I also loved the bronze Shiva Nataraja Chennai sculpture. Its form is so energetic. The supreme being dancing creatively, while trampling a child… hold on what is going on here? Correct me if I am wrong, but the child symbolizes ignorance. A large Shiva sculpture was also placed outside the CERN nuclear research centre. Listen to Jill Cook explain why the physicists and engineers decided that this Hindu deity is relevant and a metaphor for the world that they are exploring.
All communist societies try to do away with religion. The Soviet cosmonaut Yuri Gagarin was the first man to journey into outer space — there was apparently no sign of God in space and this was used as a kind of satirical propaganda coup by the (at the time) rather simple leaders in the Kremlin. Still the Soviets failed completely to eradicate the Russian Orthodox Church . The Moscow Patriarchate is nowadays closely linked with the state.
The most moving two works are shown in the last display case. They are both contemporary and can be seen at the top of this page. The Lampedusa Cross is also shown below. Jill Cook describes that work in the audio, but the other work by a Syrian artist is equally powerful. The two children’s t-shirts that are hanging like rags, have each an identification scribbled on them: Unknown Boy no. 741 — 15-11-15 and Unknown Girl no. 872 — 19-12-15. These unidentified children were found on the island of Lesbos. They have no grave, no memorial. What happaned to their parents, family? Who knows? Soon they will be forgotten. Are these people at least Known unto God? Just like the unknown war dead buried in huge cemeteries.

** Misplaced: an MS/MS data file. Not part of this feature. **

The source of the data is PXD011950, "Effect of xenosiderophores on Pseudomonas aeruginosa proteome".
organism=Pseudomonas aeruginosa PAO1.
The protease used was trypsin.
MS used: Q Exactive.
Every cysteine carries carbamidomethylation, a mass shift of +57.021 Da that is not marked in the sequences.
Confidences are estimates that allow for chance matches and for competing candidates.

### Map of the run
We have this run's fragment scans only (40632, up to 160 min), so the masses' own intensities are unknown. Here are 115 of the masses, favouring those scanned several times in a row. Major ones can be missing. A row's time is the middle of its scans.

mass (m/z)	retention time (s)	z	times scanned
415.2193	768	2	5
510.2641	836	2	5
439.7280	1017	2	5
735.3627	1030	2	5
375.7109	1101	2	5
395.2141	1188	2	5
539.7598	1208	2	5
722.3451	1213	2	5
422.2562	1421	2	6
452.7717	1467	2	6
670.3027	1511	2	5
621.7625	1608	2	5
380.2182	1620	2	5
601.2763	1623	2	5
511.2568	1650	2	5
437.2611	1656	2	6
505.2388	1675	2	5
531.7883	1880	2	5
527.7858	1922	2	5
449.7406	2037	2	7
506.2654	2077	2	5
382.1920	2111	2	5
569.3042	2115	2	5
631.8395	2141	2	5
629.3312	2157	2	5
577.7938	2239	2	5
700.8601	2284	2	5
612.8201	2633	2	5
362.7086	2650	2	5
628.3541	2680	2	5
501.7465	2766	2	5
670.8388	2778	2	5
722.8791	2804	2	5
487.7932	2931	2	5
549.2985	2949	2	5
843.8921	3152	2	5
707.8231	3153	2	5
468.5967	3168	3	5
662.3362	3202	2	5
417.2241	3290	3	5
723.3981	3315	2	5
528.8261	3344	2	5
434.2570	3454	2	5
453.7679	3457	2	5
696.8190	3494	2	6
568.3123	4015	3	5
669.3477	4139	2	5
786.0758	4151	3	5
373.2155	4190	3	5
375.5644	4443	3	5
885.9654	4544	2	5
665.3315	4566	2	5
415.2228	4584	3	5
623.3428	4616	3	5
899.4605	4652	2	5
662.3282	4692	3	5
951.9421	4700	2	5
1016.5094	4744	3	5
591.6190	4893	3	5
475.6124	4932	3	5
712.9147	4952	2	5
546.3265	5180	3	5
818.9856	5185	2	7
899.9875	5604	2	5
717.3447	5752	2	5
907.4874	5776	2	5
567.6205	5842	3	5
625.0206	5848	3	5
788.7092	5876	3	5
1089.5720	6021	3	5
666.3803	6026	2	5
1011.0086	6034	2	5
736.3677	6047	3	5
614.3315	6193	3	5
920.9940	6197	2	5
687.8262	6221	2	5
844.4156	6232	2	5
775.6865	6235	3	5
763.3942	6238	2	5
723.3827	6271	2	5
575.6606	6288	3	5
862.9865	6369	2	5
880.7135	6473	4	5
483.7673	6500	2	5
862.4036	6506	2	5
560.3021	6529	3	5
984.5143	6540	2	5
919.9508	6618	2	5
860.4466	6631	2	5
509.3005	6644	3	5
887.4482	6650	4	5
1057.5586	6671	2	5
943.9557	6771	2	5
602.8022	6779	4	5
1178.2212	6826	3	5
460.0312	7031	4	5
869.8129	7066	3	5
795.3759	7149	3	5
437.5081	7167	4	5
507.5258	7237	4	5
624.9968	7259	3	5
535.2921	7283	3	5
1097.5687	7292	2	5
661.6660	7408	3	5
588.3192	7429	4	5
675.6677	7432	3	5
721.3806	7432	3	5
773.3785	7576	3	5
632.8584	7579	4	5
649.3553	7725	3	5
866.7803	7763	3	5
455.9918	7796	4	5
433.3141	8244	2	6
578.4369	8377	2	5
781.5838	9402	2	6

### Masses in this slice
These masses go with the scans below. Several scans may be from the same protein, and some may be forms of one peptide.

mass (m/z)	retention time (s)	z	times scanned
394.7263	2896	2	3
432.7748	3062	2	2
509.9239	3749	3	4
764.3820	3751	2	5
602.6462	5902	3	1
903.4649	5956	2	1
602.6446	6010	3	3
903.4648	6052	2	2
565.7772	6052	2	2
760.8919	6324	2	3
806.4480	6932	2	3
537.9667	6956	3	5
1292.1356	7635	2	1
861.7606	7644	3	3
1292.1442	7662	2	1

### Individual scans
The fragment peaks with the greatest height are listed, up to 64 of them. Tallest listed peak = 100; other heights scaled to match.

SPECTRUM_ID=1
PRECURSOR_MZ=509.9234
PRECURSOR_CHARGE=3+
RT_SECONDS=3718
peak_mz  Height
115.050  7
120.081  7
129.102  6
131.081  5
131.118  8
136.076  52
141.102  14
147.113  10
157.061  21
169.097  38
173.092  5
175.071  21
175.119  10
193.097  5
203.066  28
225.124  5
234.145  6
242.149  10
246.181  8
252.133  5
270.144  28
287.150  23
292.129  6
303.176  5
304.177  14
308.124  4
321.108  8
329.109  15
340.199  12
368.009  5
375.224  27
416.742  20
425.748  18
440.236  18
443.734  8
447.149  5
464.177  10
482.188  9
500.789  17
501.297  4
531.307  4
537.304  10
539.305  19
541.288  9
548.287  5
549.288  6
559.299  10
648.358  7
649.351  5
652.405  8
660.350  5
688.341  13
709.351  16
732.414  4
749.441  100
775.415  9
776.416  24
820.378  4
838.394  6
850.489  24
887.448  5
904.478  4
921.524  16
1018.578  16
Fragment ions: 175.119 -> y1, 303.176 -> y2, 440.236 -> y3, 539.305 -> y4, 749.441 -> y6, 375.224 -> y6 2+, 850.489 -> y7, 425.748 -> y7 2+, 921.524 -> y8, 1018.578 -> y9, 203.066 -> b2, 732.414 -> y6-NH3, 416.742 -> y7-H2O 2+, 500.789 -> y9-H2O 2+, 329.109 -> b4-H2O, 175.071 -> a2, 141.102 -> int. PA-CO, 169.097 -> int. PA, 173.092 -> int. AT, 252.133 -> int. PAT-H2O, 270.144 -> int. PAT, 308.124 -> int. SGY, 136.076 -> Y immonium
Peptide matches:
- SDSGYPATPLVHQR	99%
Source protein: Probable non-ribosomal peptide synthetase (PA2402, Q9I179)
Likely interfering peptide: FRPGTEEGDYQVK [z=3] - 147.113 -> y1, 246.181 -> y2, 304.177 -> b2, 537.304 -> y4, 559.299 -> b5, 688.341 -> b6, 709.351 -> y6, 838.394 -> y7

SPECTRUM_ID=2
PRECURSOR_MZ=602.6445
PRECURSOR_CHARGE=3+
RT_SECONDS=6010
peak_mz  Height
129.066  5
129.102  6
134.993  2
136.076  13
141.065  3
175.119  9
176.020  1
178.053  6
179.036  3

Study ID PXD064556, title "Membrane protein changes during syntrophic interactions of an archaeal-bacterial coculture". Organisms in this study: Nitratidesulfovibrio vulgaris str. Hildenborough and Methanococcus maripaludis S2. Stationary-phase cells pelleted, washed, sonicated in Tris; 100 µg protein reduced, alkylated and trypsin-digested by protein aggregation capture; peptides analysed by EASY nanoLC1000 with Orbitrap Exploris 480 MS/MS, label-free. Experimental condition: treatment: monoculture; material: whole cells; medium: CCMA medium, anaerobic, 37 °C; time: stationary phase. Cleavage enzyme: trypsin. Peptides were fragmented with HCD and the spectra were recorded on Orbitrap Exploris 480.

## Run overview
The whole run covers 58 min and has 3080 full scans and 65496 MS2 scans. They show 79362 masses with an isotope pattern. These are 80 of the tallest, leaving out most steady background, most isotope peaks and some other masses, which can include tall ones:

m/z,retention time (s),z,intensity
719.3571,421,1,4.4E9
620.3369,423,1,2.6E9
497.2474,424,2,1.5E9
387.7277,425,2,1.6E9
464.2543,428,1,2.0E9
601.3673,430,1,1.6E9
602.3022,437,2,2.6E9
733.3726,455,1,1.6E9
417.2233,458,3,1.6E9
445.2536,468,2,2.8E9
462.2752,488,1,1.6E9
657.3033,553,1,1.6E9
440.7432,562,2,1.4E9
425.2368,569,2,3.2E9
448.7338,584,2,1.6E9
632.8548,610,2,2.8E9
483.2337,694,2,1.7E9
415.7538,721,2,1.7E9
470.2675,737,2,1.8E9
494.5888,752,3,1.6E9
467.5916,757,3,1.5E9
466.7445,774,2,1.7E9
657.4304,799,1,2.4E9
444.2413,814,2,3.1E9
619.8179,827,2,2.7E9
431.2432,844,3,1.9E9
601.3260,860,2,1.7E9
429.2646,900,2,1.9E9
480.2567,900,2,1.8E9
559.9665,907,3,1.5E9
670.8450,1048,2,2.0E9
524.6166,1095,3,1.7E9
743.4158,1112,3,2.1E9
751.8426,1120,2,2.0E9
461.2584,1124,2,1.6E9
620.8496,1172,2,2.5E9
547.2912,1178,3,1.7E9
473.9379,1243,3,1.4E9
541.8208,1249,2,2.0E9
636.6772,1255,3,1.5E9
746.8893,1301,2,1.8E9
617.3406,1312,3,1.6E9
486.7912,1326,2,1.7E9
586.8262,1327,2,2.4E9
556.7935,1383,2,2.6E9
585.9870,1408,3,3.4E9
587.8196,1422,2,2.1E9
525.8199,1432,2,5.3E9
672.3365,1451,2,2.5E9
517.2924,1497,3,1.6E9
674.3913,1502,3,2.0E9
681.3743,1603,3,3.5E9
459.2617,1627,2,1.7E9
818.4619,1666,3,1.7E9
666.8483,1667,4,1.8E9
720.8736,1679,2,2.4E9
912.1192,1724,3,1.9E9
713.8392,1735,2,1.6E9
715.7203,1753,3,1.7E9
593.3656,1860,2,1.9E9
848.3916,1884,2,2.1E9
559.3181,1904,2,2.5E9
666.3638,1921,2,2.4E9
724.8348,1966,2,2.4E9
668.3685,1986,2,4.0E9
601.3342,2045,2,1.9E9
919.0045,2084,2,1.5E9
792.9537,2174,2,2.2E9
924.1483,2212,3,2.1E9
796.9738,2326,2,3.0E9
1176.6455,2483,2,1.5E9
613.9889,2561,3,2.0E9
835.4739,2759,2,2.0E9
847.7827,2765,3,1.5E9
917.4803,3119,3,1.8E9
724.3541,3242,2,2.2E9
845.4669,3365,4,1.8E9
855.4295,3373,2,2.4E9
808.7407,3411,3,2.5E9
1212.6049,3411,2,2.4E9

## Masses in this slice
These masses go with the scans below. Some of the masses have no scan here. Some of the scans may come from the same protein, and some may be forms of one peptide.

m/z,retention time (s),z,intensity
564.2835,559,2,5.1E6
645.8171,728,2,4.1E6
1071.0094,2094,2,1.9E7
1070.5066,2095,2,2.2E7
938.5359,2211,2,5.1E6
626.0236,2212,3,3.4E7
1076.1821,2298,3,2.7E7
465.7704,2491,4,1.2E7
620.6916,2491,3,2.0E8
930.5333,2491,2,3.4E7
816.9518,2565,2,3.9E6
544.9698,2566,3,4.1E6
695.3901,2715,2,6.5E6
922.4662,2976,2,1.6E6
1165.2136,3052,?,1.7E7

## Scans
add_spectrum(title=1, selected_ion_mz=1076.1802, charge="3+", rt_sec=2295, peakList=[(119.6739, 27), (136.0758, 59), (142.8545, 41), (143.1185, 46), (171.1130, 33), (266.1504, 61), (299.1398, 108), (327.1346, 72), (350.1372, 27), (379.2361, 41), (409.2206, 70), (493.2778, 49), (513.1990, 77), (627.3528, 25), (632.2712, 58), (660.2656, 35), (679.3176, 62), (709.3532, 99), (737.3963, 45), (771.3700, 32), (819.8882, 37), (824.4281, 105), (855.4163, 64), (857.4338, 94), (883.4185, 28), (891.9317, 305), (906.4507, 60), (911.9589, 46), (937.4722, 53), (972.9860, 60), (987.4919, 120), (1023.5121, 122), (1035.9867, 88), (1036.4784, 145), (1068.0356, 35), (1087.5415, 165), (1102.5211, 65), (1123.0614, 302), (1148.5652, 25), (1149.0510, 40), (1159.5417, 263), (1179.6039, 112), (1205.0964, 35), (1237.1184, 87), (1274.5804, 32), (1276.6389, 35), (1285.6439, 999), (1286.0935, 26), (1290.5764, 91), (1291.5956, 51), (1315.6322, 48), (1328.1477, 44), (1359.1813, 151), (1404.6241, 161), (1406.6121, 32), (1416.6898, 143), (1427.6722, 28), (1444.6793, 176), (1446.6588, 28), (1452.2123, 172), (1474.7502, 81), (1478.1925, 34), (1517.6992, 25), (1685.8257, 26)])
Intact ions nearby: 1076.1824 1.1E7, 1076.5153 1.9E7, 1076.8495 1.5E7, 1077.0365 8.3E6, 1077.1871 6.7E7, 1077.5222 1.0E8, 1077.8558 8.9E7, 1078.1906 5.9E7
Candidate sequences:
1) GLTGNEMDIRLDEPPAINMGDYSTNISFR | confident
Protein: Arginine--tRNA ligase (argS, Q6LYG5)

The conceptual art work It is wholly indeterminate (1970) by Robert Barry is the final piece in the exhibition. It consists of a text on a white wall, reading: “It is wholly indeterminate It has no specific traits It is entirely ineffable It is never seen It is not accessible” This text poetically (and satirically) sums up the idea of the Beyond which many of us try to comprehend through a system of belief, which we call religion. But the American artist originally didn’t have religion in mind. His target was the slightly smug 60s art scene, but most people would agree that the words — or is it a message? — are a perfect fit here.
We are living in an era that is full of some imagined, and some real uncertainties. Many of the current conflicts are based on religious beliefs and there is even a nuclear threat on the Korean peninsula. In a not so distant past many people would in similar situations have found some solace through their faith. And yet in today’s world the decline in church attendance seems unstoppable. Instead people turn to concepts like ‘mindfulness’ that are in a way even more ineffable than ‘pure’ religion. Mindfulness is of course a therapeutic method that finds its point of departure in Buddhist teachings.
Holding a minute silence, laying down a bunch of flowers (still in its cellophane) wherever a person has died, are fairly new rituals that have replaced religious traditions like saying prayers. Maybe little rituals like these will eventually be incorporated in a new religion. We are due one. The last major Christian religious revolution was the Reformation. That was exactly 500 years ago.
It is unlikely that this exhibition will leave you cold, disengaged or bored. But reserve some time for an opportunity to reflect and maybe discuss the positive sides of religion. Sorry to proselytize.
You can also listen to Neil MacGregor’s fascinating radio series connected to this exhibition: